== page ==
The area of the building is 6,000 m2 and it only houses the library, although in addition to ample, quiet library halls, it also has an Internet gallery, video and audio centres, a café and roof terrace. The library’s lobby area and café are designed such that they can be open outside library hours.

A second interesting library project is under consideration in Torino, where plans are being made for construction of the first library building in Italy to look and feel like a public library, where, among other things, patrons will have free access to the collections, contrary to previous practices.

The industrial city of Torino is changing its appearance and the city’s old industrial centre is being revived with the addition of a university extension, high-tech businesses, business offices and new housing. The cultural centre, which is to be built in the area, will be located along the most important traffic routes next to the metro and railway stations.

In addition to a library, the cultural centre, with a total area of 27,000 m2, will house a theatre that seats 1,200 people, cultural institutes of different countries, restaurants and businesses. The roof of the building will feature an outdoor theatre, an Internet café and an observation terrace. The building will be a centre for culture and information, but also a pleasant place to be, which is easy for people of all ages to go to.

A library which is being planned in Amsterdam will be located right next to the railway station, the centre point of Amsterdam’s public transportation. There, also, considerations of a more extensive new building project are being debated; it entails recreating the city’s old harbour area for a new use. The new area shall accommodate an office building, business and culture buildings, in addition to apartments and hotels.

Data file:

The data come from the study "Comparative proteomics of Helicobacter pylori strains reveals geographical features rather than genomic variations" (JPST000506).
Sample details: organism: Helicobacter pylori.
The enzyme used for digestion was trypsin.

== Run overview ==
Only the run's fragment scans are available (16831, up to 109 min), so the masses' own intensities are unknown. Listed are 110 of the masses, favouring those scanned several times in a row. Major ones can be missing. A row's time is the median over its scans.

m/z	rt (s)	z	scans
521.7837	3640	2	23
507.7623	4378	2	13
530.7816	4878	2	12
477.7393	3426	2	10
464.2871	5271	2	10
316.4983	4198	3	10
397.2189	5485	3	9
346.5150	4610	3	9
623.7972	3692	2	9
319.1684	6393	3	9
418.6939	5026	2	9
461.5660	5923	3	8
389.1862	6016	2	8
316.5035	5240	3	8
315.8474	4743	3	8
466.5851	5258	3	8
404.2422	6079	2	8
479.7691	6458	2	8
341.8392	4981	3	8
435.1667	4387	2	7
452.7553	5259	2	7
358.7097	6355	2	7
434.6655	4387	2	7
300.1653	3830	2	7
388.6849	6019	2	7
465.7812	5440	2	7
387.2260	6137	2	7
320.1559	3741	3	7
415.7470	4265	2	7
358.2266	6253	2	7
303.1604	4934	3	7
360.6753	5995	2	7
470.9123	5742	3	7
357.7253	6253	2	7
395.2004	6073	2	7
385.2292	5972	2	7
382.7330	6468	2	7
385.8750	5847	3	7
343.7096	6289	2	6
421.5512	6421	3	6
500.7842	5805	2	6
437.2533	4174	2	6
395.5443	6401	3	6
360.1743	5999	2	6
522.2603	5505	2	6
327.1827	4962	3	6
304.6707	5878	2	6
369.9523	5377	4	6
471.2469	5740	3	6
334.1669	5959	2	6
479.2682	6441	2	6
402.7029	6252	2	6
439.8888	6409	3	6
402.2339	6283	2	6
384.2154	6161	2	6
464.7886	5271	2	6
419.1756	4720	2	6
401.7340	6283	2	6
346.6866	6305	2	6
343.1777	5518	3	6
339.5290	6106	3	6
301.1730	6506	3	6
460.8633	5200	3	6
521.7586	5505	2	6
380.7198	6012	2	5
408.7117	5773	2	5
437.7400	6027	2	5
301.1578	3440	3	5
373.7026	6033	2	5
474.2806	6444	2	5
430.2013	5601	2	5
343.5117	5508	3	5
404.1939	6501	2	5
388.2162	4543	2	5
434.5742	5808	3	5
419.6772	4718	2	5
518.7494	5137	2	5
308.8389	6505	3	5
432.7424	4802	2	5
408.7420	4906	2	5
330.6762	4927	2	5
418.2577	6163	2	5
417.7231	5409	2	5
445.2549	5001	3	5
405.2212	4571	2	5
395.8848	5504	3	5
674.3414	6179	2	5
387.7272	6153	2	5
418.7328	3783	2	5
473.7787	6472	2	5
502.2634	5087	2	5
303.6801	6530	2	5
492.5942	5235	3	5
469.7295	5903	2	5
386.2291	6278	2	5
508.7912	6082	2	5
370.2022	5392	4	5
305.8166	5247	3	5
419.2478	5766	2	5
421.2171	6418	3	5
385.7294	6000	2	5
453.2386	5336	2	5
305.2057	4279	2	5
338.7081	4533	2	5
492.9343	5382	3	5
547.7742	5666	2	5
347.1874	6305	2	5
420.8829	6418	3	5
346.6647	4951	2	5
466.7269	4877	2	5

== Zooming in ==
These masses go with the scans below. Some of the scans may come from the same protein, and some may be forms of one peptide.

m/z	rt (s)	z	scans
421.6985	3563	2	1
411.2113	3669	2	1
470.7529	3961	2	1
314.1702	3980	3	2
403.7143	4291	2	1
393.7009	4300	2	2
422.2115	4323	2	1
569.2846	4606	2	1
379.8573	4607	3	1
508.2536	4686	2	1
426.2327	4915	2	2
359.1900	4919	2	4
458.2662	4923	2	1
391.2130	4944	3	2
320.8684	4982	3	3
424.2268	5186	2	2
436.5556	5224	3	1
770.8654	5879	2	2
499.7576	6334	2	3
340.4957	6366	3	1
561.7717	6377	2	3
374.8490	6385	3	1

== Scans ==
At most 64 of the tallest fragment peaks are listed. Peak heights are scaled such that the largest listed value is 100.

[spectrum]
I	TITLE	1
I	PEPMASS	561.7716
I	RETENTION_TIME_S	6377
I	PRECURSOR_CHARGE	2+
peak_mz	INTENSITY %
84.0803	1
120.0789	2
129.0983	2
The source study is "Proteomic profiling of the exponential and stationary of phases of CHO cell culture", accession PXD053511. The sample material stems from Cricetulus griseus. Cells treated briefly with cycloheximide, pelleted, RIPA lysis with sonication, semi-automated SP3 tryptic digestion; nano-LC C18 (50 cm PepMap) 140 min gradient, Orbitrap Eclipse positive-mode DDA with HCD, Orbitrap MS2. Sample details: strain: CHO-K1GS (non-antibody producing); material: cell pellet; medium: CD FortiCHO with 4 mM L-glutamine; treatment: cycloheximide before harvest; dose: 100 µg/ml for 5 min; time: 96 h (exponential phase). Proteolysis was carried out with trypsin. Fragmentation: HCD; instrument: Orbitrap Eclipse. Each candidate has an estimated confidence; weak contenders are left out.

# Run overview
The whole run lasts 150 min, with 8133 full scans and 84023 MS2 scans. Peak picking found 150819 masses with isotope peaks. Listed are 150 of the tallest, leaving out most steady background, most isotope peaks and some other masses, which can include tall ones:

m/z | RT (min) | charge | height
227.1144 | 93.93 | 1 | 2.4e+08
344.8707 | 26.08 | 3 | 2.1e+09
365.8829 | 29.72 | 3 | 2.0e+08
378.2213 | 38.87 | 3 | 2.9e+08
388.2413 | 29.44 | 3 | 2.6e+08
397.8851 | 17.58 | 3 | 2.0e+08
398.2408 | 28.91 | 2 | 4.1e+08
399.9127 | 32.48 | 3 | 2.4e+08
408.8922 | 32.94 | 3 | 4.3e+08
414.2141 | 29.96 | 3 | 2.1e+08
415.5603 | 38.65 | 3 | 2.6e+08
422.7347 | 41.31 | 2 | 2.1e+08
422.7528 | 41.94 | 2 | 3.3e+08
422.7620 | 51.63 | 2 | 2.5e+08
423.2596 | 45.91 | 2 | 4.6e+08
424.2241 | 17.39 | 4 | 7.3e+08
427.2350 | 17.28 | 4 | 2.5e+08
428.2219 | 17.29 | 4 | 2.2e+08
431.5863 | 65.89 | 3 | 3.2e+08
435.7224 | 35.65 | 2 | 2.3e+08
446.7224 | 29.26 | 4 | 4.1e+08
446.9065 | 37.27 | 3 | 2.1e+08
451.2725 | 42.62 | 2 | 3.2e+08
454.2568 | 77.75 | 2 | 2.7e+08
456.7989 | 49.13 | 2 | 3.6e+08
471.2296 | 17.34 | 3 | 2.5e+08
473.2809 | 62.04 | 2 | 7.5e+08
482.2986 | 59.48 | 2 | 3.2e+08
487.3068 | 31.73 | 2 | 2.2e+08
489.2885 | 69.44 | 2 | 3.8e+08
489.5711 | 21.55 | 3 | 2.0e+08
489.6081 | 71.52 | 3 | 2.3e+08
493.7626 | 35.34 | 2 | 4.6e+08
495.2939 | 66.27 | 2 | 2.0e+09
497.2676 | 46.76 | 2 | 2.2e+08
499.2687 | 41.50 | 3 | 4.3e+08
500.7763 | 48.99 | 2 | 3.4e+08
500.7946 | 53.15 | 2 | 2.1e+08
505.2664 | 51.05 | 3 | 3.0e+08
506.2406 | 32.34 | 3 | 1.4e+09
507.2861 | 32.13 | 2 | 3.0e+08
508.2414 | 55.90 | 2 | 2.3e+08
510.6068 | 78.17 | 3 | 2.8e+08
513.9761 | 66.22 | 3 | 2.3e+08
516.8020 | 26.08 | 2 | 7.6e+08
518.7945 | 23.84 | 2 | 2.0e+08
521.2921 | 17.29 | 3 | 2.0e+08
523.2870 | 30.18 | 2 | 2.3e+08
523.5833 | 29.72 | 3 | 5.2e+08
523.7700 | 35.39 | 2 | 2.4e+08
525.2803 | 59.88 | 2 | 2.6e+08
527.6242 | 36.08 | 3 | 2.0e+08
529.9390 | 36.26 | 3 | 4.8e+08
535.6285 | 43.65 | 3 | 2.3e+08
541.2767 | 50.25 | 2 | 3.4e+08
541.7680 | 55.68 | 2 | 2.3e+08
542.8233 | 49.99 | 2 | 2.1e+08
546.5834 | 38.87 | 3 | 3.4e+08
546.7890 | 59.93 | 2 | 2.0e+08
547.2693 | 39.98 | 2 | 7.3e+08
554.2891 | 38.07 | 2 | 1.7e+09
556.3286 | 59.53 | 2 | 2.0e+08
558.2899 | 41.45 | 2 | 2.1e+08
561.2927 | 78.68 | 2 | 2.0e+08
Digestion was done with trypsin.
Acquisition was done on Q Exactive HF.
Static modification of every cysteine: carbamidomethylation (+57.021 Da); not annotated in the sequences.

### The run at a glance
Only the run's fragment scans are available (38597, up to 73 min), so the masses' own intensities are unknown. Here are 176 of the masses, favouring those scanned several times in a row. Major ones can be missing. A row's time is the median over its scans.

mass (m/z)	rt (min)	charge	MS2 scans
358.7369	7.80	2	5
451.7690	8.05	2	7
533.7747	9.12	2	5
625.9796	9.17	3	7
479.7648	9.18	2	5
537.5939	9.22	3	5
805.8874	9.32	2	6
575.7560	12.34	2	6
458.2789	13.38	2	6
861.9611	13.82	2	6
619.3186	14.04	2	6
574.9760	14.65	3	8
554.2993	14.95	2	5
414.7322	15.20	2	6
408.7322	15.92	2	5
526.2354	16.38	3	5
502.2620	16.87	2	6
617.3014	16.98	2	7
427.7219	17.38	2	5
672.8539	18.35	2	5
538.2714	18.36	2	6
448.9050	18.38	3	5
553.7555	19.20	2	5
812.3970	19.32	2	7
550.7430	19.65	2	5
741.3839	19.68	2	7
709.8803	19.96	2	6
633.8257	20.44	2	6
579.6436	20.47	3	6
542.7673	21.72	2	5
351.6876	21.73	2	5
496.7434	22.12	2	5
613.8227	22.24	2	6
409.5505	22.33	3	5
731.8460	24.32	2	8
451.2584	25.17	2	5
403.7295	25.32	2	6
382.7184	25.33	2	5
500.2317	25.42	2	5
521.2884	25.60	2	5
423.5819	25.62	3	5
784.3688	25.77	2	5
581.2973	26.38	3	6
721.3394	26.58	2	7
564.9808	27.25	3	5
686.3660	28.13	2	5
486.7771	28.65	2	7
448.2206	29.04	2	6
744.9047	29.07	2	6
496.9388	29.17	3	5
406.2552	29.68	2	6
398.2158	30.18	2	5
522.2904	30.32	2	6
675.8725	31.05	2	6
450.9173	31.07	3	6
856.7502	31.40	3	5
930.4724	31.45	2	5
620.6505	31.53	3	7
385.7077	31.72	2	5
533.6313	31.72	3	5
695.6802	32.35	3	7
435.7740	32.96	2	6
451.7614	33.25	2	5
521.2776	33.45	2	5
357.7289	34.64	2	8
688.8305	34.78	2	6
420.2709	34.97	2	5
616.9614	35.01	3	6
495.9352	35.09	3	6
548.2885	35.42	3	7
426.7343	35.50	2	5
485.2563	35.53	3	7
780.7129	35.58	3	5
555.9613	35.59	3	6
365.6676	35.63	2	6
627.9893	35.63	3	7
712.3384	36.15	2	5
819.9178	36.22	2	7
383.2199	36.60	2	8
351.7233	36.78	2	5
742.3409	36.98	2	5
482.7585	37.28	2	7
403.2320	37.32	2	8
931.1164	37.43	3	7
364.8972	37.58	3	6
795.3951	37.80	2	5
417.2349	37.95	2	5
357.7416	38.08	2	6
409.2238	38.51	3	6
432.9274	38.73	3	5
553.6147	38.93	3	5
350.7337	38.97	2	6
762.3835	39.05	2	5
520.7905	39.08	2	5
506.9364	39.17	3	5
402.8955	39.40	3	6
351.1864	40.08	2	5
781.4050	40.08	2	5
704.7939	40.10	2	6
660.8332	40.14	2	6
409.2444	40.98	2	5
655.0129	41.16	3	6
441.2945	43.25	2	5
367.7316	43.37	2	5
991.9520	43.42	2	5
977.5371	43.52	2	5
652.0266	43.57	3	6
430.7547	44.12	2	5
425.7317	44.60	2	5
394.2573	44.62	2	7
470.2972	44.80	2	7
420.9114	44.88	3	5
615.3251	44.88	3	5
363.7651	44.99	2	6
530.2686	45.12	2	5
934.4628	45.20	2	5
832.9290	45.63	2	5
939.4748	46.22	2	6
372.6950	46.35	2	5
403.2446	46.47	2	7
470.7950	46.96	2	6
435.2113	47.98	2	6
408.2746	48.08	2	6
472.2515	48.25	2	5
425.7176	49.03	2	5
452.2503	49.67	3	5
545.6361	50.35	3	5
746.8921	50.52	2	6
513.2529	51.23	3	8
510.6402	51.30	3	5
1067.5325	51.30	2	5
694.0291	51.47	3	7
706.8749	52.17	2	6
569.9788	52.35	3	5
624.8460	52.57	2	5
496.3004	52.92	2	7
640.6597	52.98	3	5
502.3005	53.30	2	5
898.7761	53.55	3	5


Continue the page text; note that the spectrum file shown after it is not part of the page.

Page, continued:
The total area of the library will be 30,000 m2, and the functions of the building are being planned so that they will support the role of the public library as a centre for information, education and culture. The library will have a large lobby area and café. There will also be an exhibition area and a 300-seat theatre in connection with the library. A large bookstore to be located in the same complex as the library building is also included in the plans. The library will be open seven days a week. It is estimated that 2.5 million patrons will visit there every year, and it is expected to become Amsterdam’s most frequented and largest meeting place.

The Borough of Tower Hamlets in London is designing new buildings, albeit in a slightly different way. The Borough wants to abandon the old Victorian library buildings and renew and change their image; this is proving to be difficult. The old buildings have been sold and the new facilities are no longer called libraries, but are now referred to as ‘idea stores’. “Idea is the name given to seven exciting, stateof- art centres planned for shopping areas around Tower Hamlets over the next five years – heralding a completely new approach combining lifelong learning and local libraries”.

Of the Scandinavian capitals, Reykjavik has already opened a new library in the city centre. Stockholm is searching for an operations model for the expansion of the main library, designed by Gunnar Asplund and completed in 1928. Plans for the construction of a new library in Copenhagen’s city centre are underway. Oslo has made the most progress; a decision has been made to build a new library right in the heart of the city, where the former station area used to be. The library in Oslo is also part of a broader plan to liven up the city centre.